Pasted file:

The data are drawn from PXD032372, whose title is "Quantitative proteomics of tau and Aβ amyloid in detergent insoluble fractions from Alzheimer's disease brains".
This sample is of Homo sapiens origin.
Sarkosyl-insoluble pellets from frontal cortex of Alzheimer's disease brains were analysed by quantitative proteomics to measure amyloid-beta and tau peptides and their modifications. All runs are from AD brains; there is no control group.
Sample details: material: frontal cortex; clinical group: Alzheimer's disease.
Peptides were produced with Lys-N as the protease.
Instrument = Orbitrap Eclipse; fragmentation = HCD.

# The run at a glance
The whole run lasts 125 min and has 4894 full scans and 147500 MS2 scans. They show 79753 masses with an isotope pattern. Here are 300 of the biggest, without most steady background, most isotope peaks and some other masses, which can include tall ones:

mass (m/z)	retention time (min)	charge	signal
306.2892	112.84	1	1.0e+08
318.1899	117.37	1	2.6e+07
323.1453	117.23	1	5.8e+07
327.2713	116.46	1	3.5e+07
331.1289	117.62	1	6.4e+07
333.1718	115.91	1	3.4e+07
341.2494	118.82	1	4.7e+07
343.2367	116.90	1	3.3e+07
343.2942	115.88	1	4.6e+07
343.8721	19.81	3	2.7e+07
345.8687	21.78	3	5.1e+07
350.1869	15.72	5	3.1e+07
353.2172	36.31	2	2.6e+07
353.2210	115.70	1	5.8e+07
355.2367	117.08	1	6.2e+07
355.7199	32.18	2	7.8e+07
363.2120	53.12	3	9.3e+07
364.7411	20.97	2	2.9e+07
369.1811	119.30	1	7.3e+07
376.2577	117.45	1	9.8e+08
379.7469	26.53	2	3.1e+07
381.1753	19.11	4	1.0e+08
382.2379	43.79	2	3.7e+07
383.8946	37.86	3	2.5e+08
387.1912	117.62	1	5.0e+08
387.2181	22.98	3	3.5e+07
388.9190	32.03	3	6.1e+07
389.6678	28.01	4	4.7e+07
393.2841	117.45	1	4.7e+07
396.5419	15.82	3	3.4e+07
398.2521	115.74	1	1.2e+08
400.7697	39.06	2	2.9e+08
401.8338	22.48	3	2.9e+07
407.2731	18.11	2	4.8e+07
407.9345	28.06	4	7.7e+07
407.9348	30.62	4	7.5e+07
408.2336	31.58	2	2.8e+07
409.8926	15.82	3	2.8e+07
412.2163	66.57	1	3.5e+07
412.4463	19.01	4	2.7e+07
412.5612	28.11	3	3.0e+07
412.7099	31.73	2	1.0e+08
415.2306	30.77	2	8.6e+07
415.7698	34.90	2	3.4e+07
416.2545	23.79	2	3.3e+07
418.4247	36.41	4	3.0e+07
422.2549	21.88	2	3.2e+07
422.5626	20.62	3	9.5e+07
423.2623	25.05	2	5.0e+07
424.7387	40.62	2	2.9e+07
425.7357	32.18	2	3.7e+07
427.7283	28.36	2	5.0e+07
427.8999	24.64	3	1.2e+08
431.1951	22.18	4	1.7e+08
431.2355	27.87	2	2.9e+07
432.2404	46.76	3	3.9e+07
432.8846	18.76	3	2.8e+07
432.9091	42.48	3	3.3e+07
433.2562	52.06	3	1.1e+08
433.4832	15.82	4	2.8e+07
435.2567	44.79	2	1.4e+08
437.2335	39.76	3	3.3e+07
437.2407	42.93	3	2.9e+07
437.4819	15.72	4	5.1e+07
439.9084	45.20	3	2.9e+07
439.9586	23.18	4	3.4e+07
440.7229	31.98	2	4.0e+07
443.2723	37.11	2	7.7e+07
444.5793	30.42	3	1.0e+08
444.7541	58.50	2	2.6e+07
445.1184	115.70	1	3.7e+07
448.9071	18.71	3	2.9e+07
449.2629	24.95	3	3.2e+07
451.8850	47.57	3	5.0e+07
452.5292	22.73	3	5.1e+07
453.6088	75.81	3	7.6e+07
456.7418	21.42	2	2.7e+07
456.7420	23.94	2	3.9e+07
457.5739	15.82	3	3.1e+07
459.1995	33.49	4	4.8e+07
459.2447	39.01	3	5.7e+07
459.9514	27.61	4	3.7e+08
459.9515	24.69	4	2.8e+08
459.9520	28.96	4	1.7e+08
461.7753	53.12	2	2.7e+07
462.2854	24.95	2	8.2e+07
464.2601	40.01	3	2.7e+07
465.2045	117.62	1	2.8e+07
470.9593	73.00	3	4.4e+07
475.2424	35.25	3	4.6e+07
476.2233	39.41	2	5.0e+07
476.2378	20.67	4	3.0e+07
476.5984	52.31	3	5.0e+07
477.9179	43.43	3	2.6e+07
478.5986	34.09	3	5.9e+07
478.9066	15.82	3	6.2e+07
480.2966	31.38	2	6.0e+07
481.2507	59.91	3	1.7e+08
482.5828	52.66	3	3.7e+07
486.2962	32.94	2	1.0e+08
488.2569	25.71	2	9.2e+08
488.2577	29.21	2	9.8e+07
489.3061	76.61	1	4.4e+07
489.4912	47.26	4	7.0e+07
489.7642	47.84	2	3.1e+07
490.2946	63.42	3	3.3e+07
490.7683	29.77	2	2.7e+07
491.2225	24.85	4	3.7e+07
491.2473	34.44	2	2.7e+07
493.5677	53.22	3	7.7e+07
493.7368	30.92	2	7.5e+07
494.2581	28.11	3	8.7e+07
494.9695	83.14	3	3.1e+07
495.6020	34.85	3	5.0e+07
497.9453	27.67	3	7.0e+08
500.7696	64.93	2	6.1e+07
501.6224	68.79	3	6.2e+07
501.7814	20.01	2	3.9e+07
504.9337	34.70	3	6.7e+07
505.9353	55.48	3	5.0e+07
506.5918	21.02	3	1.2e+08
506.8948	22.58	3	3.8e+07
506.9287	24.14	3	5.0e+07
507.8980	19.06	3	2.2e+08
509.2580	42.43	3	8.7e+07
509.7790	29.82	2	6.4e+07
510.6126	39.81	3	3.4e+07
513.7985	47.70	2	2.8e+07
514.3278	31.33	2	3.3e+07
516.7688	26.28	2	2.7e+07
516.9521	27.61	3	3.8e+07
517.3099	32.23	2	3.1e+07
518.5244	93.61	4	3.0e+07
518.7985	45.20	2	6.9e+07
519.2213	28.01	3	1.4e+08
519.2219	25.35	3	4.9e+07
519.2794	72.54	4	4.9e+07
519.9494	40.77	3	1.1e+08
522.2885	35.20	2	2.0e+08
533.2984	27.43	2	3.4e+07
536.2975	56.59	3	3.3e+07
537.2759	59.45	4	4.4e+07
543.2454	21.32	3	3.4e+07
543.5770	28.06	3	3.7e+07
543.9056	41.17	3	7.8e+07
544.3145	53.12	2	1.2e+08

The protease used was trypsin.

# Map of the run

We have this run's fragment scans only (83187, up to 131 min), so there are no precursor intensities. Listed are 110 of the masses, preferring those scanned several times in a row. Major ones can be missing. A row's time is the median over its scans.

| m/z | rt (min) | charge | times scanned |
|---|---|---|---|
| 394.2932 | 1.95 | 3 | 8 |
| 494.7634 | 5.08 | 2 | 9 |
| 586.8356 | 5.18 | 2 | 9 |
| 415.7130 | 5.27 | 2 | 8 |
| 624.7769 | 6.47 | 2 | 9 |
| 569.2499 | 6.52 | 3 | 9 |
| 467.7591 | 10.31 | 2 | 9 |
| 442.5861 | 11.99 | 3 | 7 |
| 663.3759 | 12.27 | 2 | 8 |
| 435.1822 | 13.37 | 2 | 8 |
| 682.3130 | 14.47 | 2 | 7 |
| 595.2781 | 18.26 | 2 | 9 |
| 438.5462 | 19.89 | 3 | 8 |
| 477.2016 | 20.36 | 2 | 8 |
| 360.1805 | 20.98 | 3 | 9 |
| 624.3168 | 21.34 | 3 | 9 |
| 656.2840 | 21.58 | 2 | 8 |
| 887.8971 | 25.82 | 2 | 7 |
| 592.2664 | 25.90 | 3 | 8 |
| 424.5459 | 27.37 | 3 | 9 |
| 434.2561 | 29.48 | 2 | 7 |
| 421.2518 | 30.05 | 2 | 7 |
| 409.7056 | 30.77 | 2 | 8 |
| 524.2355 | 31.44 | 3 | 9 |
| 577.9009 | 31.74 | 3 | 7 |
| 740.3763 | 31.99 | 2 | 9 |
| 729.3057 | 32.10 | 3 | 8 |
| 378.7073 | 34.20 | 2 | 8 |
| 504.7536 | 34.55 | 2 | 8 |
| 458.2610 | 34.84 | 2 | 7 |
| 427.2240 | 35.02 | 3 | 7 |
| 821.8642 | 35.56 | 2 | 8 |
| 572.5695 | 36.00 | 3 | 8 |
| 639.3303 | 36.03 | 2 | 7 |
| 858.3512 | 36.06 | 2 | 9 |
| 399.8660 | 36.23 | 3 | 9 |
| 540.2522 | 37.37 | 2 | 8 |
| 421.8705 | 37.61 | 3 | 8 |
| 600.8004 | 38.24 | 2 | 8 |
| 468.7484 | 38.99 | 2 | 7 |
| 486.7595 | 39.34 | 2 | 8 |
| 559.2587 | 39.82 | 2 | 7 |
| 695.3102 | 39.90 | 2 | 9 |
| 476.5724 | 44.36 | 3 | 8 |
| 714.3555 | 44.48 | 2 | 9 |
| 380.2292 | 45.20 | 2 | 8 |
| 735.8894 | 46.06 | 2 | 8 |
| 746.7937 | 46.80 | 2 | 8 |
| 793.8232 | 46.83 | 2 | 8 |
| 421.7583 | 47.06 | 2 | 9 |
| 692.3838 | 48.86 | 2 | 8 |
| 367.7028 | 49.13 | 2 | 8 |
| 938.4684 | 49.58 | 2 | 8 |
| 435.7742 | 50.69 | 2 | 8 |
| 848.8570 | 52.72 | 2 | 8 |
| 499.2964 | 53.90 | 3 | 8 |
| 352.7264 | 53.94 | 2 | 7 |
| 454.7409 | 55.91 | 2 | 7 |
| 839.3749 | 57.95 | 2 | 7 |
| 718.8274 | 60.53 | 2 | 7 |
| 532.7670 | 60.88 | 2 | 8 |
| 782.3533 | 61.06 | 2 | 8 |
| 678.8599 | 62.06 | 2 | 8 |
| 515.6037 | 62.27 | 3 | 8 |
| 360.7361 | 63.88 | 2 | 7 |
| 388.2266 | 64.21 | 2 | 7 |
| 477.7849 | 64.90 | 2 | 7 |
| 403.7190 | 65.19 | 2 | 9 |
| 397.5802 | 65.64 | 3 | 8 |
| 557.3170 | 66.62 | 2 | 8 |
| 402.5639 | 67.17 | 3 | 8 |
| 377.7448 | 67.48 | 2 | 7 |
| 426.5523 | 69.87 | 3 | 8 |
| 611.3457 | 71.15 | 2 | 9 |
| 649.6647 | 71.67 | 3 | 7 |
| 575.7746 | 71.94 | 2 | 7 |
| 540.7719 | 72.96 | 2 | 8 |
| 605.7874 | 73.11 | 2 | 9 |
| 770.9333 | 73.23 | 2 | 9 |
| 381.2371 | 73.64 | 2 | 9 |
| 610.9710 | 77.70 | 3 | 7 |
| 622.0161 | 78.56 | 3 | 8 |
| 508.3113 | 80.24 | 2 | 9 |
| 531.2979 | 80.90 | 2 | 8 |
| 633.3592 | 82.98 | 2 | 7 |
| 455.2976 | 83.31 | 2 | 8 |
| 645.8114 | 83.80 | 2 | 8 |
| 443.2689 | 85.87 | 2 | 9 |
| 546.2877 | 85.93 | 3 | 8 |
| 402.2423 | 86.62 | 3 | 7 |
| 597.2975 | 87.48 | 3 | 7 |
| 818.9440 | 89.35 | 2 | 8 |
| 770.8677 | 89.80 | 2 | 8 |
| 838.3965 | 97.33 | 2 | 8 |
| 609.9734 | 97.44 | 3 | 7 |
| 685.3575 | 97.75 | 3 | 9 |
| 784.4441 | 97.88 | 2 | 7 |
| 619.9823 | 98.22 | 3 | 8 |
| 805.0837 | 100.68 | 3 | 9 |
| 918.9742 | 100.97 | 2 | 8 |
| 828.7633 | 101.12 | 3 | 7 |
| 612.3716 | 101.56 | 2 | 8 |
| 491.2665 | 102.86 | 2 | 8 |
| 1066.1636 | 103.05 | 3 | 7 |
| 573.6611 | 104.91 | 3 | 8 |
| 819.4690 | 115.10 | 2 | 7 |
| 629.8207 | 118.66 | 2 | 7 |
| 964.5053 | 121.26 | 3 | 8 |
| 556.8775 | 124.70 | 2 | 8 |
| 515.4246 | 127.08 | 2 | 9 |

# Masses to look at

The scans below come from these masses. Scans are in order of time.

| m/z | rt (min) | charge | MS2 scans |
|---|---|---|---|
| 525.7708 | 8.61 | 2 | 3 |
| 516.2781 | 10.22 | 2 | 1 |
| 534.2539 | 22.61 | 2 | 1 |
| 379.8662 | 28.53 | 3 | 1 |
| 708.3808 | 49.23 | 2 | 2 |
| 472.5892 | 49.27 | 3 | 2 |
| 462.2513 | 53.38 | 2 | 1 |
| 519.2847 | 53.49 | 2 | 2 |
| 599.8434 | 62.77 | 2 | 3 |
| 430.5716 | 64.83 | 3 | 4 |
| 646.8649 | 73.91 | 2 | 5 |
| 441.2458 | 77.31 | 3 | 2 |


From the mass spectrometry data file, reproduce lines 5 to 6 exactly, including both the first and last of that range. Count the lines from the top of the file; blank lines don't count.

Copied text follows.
Peptides were produced with Lys-N as the protease.
Instrument = Orbitrap Eclipse; fragmentation = HCD.